Officials fiddle with studies as Pattaya Beach churns


Work to save beachfront from erosion may not begin for 4 years

Despite being told that Pattaya Beach may disappear into the sea in as few as five years, Pattaya officials say legal disputes and protracted studies may delay work to save the beachfront for up to four years.

Following last month’s much-publicized report by Chulalongkorn University researchers that erosion is wiping away the city’s signature landmark faster than believed, Pattaya officials quickly proposed projects to rebuild the beach and even construct a current-changing breakwater to project the sandy shoreline.

Pichet U-thaiwattananan, director of the city’s Engineering Department. Pichet U-thaiwattananan, director of the city’s Engineering Department.

Provincial and national bureaucrats quickly applied the brakes to those plans, however, saying hasty beach refilling and marine construction could violate existing environmental laws or even cause more damage.

Rawat Poring, head of the national Marine Transportation Department’s Pattaya Branch – which actually paid for the Chulalongkorn study – said none of the three proposals forwarded to save the beachfront can move forward until yet another study is done to assess which option is best.

The legal delays, long approval of any new studies plus the massive cost of rebuilding the beach may mean officials may not get around to saving the beach until it’s too late.

At a Feb. 14 Pattaya City Hall meeting, Pichet U-thaiwattananan, director of the city’s Engineering Department, noted that the erosion threat to Pattaya Beach has been known about for years. Even in 1989, he said, a Japanese firm drew up a master plan to mitigate beach erosion. That plan, however, was killed by the national Office of Natural Resources and Environmental Policy Planning.

The Chulalongkorn study reported that in 1952, Pattaya Beach covered 96,128 sq. meters and was 36 meters wide. Erosion cut that to 49,919 sq. meters by 1975.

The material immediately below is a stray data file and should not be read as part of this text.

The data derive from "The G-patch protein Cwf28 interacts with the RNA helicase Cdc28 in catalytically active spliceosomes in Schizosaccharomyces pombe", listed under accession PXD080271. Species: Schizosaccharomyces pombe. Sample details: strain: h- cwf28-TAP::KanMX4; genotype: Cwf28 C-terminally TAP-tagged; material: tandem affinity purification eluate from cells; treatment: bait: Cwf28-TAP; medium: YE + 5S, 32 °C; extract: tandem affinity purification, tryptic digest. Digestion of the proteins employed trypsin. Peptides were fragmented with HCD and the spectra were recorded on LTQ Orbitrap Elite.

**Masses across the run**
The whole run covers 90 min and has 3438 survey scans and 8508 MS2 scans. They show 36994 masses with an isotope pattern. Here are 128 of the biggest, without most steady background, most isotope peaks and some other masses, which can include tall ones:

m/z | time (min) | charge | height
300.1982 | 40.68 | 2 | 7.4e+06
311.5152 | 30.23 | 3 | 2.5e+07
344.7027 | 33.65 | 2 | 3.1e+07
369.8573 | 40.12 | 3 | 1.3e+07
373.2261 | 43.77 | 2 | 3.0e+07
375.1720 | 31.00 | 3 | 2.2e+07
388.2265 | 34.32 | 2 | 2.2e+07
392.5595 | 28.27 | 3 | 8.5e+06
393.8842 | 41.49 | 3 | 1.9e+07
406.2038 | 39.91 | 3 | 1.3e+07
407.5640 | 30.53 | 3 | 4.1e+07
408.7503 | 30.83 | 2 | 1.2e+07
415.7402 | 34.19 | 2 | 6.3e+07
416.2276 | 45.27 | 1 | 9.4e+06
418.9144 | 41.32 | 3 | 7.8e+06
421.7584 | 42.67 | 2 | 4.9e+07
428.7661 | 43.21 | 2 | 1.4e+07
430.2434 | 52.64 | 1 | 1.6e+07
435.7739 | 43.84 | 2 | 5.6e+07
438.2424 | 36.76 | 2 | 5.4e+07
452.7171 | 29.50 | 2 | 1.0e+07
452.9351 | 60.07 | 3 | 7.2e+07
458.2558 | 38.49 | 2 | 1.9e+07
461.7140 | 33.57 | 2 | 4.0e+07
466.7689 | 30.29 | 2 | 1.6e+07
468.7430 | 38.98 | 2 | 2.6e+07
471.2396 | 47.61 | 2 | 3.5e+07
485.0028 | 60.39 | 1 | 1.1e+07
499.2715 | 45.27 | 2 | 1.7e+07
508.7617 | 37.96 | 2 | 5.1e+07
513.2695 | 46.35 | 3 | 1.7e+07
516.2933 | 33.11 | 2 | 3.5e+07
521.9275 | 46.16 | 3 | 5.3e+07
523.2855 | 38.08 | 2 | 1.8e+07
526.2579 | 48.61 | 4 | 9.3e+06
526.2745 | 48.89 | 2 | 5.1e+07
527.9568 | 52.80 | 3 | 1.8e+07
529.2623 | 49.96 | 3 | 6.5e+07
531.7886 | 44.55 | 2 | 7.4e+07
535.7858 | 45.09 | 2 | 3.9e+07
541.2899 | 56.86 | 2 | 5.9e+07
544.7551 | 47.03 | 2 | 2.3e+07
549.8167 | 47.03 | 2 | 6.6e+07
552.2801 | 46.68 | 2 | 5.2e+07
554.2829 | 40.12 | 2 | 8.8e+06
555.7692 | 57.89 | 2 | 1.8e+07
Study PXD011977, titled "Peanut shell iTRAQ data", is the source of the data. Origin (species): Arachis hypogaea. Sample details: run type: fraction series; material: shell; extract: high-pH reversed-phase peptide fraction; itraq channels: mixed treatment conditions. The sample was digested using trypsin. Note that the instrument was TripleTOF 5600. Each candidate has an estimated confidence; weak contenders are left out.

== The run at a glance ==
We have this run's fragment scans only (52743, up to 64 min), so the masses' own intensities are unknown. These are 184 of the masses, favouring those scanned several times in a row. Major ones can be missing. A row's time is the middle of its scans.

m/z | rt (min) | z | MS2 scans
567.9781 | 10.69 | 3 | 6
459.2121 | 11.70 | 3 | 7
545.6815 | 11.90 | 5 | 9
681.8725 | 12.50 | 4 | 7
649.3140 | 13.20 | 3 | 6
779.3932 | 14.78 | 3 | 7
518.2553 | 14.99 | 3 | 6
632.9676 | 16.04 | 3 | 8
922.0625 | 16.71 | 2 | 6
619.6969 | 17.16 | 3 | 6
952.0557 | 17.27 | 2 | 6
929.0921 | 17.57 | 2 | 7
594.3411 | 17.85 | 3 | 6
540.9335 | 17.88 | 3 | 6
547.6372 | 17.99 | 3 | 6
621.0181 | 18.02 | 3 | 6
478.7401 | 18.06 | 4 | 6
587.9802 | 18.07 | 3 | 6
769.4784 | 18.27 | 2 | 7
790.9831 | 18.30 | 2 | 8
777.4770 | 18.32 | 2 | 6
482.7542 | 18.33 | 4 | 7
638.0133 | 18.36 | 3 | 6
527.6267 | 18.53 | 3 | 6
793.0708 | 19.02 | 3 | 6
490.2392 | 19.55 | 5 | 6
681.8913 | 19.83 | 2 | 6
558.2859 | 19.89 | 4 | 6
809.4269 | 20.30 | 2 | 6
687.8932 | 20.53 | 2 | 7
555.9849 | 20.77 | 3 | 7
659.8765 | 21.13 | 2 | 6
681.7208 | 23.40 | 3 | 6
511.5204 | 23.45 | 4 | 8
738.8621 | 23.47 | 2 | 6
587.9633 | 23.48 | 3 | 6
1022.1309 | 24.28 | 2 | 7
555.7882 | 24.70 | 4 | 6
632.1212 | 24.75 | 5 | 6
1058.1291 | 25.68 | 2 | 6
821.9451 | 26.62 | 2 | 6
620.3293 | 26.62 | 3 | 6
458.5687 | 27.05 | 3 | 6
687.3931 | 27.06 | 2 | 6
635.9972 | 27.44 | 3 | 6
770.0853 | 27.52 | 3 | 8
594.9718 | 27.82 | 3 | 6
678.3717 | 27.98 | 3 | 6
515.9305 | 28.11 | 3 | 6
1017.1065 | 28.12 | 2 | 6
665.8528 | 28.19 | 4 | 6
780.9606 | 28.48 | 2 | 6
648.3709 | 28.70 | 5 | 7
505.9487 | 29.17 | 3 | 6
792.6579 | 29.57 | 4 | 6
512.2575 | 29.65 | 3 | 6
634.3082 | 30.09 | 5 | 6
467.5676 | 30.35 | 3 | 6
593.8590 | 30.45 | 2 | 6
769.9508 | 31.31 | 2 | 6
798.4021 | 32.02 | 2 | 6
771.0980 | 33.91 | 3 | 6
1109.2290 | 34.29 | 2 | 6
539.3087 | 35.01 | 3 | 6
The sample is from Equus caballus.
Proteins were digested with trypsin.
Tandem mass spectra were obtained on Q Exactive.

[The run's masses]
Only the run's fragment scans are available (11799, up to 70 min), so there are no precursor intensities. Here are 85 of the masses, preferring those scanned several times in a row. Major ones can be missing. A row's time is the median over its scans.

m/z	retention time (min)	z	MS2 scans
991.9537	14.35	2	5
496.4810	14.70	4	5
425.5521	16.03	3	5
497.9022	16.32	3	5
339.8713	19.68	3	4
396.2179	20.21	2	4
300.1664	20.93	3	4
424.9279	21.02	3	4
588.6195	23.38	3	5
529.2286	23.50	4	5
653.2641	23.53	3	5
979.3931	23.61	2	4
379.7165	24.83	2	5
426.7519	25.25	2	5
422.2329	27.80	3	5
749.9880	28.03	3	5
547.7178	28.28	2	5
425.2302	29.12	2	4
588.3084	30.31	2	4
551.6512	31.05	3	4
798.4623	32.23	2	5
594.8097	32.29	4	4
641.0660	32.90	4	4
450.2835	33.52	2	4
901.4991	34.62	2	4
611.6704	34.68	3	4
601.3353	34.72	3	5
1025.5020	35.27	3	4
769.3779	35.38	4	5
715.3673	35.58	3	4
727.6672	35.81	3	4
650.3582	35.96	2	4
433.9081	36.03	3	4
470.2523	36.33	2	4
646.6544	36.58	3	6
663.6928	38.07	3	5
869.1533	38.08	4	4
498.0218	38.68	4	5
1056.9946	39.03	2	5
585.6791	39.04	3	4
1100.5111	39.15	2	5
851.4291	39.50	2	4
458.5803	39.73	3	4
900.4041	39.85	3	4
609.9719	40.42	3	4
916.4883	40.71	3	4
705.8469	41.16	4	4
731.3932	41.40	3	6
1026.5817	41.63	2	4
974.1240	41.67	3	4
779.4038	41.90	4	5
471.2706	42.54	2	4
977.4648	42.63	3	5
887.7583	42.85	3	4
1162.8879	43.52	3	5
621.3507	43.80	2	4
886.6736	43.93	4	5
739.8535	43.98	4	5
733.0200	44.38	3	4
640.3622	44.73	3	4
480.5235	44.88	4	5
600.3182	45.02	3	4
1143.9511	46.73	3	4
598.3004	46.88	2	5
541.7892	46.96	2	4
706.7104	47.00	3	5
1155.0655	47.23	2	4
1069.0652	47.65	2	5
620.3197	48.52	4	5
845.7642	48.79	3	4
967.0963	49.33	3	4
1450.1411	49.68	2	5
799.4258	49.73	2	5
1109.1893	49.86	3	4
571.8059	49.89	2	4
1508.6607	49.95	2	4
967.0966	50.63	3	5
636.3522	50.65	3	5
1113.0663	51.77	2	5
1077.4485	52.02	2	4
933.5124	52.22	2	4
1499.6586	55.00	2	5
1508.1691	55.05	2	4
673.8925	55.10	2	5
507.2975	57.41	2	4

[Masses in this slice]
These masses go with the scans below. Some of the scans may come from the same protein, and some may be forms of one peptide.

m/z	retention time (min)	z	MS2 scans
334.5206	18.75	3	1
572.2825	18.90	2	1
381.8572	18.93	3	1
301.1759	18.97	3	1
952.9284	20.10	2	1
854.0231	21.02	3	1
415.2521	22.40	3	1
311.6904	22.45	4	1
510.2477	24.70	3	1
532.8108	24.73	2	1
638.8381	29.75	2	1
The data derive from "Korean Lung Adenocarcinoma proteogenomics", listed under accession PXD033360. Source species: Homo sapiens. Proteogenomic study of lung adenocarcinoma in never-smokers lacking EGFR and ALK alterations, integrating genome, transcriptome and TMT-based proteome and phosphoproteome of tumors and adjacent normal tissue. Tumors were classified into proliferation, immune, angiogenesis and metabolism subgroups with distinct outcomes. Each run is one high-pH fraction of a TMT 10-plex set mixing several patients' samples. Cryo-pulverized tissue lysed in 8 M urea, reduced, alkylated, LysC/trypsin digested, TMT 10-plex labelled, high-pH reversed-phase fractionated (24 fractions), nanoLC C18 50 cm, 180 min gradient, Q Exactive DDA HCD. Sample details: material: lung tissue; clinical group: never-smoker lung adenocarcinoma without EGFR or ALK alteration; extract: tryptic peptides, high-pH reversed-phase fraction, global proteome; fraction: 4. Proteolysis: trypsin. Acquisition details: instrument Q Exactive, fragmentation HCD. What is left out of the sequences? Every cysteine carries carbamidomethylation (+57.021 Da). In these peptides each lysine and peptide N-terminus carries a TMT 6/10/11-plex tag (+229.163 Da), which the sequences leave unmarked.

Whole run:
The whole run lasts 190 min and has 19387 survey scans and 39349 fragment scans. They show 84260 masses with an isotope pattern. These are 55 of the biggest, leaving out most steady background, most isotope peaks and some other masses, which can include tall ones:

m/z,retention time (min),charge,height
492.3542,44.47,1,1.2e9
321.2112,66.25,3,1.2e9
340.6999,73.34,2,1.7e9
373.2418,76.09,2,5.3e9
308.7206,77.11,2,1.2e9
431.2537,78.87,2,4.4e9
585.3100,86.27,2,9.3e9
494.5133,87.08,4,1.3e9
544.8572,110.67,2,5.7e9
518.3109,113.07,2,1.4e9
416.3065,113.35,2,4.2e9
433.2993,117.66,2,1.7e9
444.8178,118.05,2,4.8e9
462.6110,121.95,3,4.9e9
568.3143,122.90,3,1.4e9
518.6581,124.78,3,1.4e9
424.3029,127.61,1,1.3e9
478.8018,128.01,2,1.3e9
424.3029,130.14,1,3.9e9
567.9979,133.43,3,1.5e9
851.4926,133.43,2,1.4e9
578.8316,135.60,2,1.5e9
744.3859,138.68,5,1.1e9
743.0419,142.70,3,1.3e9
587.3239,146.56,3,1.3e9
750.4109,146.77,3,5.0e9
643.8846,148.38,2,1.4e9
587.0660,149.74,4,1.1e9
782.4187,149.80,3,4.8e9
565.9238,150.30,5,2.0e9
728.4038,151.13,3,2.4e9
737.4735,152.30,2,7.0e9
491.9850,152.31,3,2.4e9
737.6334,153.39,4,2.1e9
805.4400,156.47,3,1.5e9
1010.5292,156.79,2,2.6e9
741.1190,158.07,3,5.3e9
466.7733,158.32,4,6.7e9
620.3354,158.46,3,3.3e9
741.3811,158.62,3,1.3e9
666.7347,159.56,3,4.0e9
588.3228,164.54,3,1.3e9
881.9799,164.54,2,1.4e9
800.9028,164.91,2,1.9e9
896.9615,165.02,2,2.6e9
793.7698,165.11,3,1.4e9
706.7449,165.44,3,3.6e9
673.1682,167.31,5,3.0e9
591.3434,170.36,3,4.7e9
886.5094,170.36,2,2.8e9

Pattaya’s explosion as a tourist center and the uncontrolled development that came with it actually resulted in the entire beachfront disappearing during the 1992-1993 storm season. Only emergency measures managed to restore the sand to 18 m. wide over 50,500 sq. m. by 2002.

Today, however, rampant exploitation of beach resources and unchecked erosion has again resulted in some parts of Pattaya Beach now having only 5 m. of sand.

Experts say the government must spend up to 600 million baht to save the beach by refilling it with 200,000 cu. m. of dredged sand. The project outlined by Chulalongkorn would widen the beach again to 30 meters.

At the Valentine’s Day meeting, officials also put forth alternative plans that would see the beach widened to 40 meters and another to widen it to 30 meters while building a breakwater near Bali Hai Pier.

Pichet suggested a consultant be hired to study the three options. Once complete, it would need to be endorsed by the natural resources office and the legislature before any money could be allocated to begin work.

Rowat estimated that would take three to four years, leaving officials little time to save the beachfront.

In the interim, Pattaya officials hope to move forward with emergency erosion mitigation in North Pattaya, again pushing the Dusit Curve area out to 15 meters. However, even that 40 million baht project will need to be discussed further by bureaucrats before anything is done.